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Why Hamas is a growing challenge for Israel

Saturday's suicide bombings at Kerem Shalom are part of a shift toward the tactics of Lebanon-based Hizbullah, presenting Israel with a new-old dilemma: invade or try to broker a cease-fire.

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In the past two weeks, Hamas militants made three attempts to infiltrate Israel: first, an attack on an Israeli fuel terminal on the border; second an ambush last Wednesday that killed three soldiers; and a firefight the next day at the Kerem Shalom border crossing, where Saturday's attack also took place.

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"I definitely see a rise in the capabilities of Hamas and a rise in the motivation, and I see an increase in the level of assistance that Hamas is getting from Iran and Hizbullah," said Danny Rothschild, a retired general, in an interview last week with Israel Radio. "Hamas is trying more and more to carry out military operations. "I assume it will continue to do this along the fence and through missile fire, as much as possible."

In addition to their combat forces, the Islamists in Gaza have also started using foreign-made Katyusha rockets, which have a longer range and a more powerful explosive than the locally manufactured Qassam rockets. The threat recalls Hizbullah's ability to rain missiles down on northern Israel that the Israel army was unable to neutralize during the 2006 war in Lebanon.

A headline in the Israeli newspaper Maariv last week described the challenge as "Lebanon syndrome."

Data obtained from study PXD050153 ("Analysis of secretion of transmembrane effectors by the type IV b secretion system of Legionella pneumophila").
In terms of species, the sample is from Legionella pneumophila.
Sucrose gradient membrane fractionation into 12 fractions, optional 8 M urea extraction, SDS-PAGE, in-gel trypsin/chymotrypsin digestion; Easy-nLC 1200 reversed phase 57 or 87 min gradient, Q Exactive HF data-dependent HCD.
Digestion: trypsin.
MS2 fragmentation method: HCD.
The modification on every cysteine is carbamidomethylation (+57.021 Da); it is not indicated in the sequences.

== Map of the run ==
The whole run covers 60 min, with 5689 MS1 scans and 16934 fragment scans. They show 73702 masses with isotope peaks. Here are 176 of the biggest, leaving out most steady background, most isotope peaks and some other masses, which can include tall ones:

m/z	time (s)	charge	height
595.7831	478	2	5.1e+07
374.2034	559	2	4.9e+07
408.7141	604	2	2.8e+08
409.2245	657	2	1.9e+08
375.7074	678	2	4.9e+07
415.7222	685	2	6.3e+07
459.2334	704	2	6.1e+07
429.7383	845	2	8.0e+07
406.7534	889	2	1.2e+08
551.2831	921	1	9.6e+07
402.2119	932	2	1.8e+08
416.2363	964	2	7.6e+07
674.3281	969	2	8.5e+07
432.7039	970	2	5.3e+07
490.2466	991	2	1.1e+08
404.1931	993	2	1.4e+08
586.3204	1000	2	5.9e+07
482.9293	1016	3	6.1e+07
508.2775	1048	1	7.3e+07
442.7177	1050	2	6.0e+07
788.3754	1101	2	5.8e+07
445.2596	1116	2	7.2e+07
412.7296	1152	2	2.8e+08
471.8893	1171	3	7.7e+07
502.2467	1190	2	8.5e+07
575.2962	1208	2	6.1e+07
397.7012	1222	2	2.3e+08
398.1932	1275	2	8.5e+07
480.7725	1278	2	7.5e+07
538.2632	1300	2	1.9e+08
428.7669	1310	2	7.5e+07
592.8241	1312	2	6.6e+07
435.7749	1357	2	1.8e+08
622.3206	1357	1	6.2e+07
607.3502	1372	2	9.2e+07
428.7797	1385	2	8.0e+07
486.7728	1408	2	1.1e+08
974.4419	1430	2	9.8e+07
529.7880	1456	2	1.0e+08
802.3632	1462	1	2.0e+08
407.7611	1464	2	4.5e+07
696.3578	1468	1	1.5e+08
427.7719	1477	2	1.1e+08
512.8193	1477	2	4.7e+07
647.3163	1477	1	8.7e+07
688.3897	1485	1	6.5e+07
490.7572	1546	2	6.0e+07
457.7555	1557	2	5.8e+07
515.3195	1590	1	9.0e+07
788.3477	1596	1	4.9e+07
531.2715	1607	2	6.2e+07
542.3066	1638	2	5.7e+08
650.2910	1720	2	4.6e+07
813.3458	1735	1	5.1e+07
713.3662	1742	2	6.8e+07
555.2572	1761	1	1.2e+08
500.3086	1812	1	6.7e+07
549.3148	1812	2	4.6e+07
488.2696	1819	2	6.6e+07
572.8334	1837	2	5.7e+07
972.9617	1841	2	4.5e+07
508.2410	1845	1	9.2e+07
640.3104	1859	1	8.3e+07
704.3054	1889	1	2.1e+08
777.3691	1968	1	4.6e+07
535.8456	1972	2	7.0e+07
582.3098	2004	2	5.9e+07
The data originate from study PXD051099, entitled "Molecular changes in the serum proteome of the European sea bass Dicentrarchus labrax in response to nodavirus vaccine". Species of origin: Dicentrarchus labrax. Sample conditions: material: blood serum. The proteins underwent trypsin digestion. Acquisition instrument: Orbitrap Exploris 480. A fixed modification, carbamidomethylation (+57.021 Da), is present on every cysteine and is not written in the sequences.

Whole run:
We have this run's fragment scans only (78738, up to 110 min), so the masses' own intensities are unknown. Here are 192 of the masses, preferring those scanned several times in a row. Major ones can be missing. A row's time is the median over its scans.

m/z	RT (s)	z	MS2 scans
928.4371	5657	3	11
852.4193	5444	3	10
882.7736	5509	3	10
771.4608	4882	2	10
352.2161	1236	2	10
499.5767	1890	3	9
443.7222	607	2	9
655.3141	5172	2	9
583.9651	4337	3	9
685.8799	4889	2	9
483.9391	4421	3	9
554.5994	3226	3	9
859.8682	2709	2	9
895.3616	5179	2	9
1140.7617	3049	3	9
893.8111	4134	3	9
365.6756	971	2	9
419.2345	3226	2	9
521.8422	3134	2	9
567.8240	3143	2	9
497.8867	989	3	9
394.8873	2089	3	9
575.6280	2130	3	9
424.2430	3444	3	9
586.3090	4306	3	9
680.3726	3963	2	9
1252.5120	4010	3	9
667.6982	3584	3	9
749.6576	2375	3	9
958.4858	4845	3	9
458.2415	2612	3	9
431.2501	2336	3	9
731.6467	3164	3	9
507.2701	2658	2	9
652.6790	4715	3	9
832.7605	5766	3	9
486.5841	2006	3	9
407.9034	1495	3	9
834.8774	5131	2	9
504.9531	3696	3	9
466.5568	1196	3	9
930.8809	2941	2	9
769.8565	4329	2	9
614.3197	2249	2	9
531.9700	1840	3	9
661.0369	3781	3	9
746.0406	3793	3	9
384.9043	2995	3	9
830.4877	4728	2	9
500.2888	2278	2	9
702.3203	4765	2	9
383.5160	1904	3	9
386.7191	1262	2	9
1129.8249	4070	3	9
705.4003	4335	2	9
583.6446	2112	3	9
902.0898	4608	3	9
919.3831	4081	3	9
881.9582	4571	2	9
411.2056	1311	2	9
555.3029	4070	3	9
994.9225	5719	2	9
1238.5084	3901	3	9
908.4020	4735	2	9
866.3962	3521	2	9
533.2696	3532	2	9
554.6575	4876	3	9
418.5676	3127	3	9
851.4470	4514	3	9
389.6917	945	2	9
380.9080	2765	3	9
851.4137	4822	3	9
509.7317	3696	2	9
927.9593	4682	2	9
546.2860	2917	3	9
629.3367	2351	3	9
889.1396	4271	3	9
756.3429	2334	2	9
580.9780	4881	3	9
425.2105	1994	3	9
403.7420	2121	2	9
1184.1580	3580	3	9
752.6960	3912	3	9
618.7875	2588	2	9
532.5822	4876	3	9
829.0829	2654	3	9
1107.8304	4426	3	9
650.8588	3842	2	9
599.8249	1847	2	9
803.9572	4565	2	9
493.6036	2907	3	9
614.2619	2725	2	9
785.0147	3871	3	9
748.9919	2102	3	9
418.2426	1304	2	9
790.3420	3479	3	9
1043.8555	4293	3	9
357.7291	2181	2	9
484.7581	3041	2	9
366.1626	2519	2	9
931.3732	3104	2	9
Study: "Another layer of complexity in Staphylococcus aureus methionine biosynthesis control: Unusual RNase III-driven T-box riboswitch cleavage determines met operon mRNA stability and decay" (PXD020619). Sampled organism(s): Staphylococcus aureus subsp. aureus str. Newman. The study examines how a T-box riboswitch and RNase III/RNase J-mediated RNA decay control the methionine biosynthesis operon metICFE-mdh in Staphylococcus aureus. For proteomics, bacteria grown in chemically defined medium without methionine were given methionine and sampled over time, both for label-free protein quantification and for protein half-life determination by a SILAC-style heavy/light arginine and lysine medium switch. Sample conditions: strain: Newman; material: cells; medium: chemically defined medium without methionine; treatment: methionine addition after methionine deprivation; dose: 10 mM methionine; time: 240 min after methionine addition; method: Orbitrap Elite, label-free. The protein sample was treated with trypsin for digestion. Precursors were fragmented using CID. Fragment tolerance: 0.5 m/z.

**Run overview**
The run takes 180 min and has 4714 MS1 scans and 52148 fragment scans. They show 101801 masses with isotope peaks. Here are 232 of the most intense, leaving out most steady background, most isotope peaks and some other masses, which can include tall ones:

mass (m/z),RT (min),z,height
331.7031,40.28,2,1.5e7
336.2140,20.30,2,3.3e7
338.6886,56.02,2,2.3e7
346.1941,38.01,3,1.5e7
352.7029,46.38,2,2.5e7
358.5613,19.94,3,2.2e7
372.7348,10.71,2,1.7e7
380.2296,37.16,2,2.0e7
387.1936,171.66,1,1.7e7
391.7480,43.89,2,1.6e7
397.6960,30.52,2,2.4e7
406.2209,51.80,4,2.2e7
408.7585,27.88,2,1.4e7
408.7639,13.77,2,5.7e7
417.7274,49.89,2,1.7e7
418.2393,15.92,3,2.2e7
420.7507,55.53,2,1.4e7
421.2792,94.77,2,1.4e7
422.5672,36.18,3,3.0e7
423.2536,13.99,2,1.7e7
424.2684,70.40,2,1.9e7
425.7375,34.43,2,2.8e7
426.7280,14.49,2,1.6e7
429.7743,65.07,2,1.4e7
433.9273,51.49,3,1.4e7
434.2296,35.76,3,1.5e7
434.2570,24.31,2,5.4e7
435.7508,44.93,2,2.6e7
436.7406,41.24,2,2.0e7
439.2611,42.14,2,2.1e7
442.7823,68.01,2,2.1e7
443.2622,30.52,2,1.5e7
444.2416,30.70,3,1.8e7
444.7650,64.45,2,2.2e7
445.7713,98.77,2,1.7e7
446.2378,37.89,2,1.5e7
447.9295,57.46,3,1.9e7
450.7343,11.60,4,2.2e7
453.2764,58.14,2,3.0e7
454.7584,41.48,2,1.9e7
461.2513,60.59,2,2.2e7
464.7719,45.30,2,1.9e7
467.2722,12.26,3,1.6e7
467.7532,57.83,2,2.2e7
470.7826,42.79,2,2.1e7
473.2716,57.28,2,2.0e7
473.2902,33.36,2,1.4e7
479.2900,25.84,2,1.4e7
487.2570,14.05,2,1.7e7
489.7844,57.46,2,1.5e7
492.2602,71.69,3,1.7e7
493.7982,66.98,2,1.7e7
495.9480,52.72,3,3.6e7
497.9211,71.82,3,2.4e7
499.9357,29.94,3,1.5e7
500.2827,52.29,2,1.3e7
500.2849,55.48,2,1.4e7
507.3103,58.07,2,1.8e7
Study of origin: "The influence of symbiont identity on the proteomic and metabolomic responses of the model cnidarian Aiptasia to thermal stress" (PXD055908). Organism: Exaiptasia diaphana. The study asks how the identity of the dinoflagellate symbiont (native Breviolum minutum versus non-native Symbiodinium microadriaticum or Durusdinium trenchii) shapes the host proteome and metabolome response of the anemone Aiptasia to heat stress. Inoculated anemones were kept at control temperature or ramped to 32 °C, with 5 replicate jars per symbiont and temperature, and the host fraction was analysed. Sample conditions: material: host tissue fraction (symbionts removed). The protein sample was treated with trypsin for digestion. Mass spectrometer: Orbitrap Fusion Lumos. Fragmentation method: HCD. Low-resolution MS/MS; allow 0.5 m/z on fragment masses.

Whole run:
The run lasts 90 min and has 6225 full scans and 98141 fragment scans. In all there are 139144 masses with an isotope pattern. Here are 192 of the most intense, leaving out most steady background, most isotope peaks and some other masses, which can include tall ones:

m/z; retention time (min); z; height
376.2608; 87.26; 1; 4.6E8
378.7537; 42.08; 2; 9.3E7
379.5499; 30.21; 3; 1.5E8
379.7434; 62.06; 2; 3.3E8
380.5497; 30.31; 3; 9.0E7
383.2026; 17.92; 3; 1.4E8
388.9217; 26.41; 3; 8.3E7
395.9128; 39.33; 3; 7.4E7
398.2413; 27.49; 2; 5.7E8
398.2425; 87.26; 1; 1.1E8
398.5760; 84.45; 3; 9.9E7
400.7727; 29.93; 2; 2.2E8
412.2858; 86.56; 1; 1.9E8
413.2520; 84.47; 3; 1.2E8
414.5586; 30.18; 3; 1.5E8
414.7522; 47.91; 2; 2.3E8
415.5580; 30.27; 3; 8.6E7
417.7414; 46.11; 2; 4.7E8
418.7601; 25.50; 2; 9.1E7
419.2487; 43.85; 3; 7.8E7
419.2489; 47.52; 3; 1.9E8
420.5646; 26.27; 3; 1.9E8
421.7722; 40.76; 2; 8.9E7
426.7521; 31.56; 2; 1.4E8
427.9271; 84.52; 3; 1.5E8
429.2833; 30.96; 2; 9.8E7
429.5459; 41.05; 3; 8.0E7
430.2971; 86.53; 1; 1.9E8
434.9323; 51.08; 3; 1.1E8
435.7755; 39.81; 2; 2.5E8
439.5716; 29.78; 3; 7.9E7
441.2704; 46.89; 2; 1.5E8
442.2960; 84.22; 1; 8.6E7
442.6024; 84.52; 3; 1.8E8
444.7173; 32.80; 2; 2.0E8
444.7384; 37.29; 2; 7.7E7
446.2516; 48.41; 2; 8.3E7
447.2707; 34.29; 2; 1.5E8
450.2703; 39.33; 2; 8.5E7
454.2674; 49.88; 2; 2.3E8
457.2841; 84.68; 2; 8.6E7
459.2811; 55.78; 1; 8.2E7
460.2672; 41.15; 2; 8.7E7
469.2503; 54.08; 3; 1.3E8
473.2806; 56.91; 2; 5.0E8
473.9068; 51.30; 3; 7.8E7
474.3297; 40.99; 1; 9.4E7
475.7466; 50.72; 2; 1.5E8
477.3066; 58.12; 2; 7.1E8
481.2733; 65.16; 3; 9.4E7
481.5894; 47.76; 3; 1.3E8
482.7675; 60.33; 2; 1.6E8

No Gaza invasion likely soon

To be sure, Hamas has yet to attain the fighting sophistication and weapons stockpile of Hizbullah.

"In many ways they remind us of Hizbullah, but they're not Hizbullah yet," says Amos Harel, the military correspondent for Haaretz who coauthored a book on the Lebanon war. "You shouldn't exaggerate the proportion, but there is a change."

At the same time, the Israel-Hamas standoff in Gaza involves different geopolitical terrain from Lebanon. Unlike Lebanon, Israel has nearly sealed all of the borders of the Gaza Strip. Hamas's recent attacks on Israeli crossing terminals where basic foodstuffs and fuel are allowed passage is meant to focus international attention on the economic blockade, analysts say.

Israeli hawks like Likud lawmaker Yuval Steinitz have called on the government to order an all-out invasion of the Gaza Strip to strike at Hamas before it becomes "Hizbullah II."

"It is already too late to dismantle the Iranian outpost without a fierce fight," says Mr. Steinitz. "If Israel will continue to wait, this will soon become a much more dangerous trap, and much more costly to neutralize."

Analysts say that if Israel does decide on a Gaza invasion, it won't take place until after its 60th-anniversary celebrations in May.

On the other hand, cease-fire mediation efforts led by Egypt, and more recently by former President Carter, could avert the gradual escalation while preserving the balance of power – just as international mediation was necessary to end the Lebanon war in 2006.

"People who are fighting are always trying to learn from other fronts and other wars. Certainly Hamas is trying to imitate Hizbullah," says Hanna Sinora, codirector of the Israel Palestinian Center for Research and Information. "For the past three years, the violence has escalated to such a degree, that I believe that both sides would prefer a cease-fire if they evaluate the situation. I hope that is the case."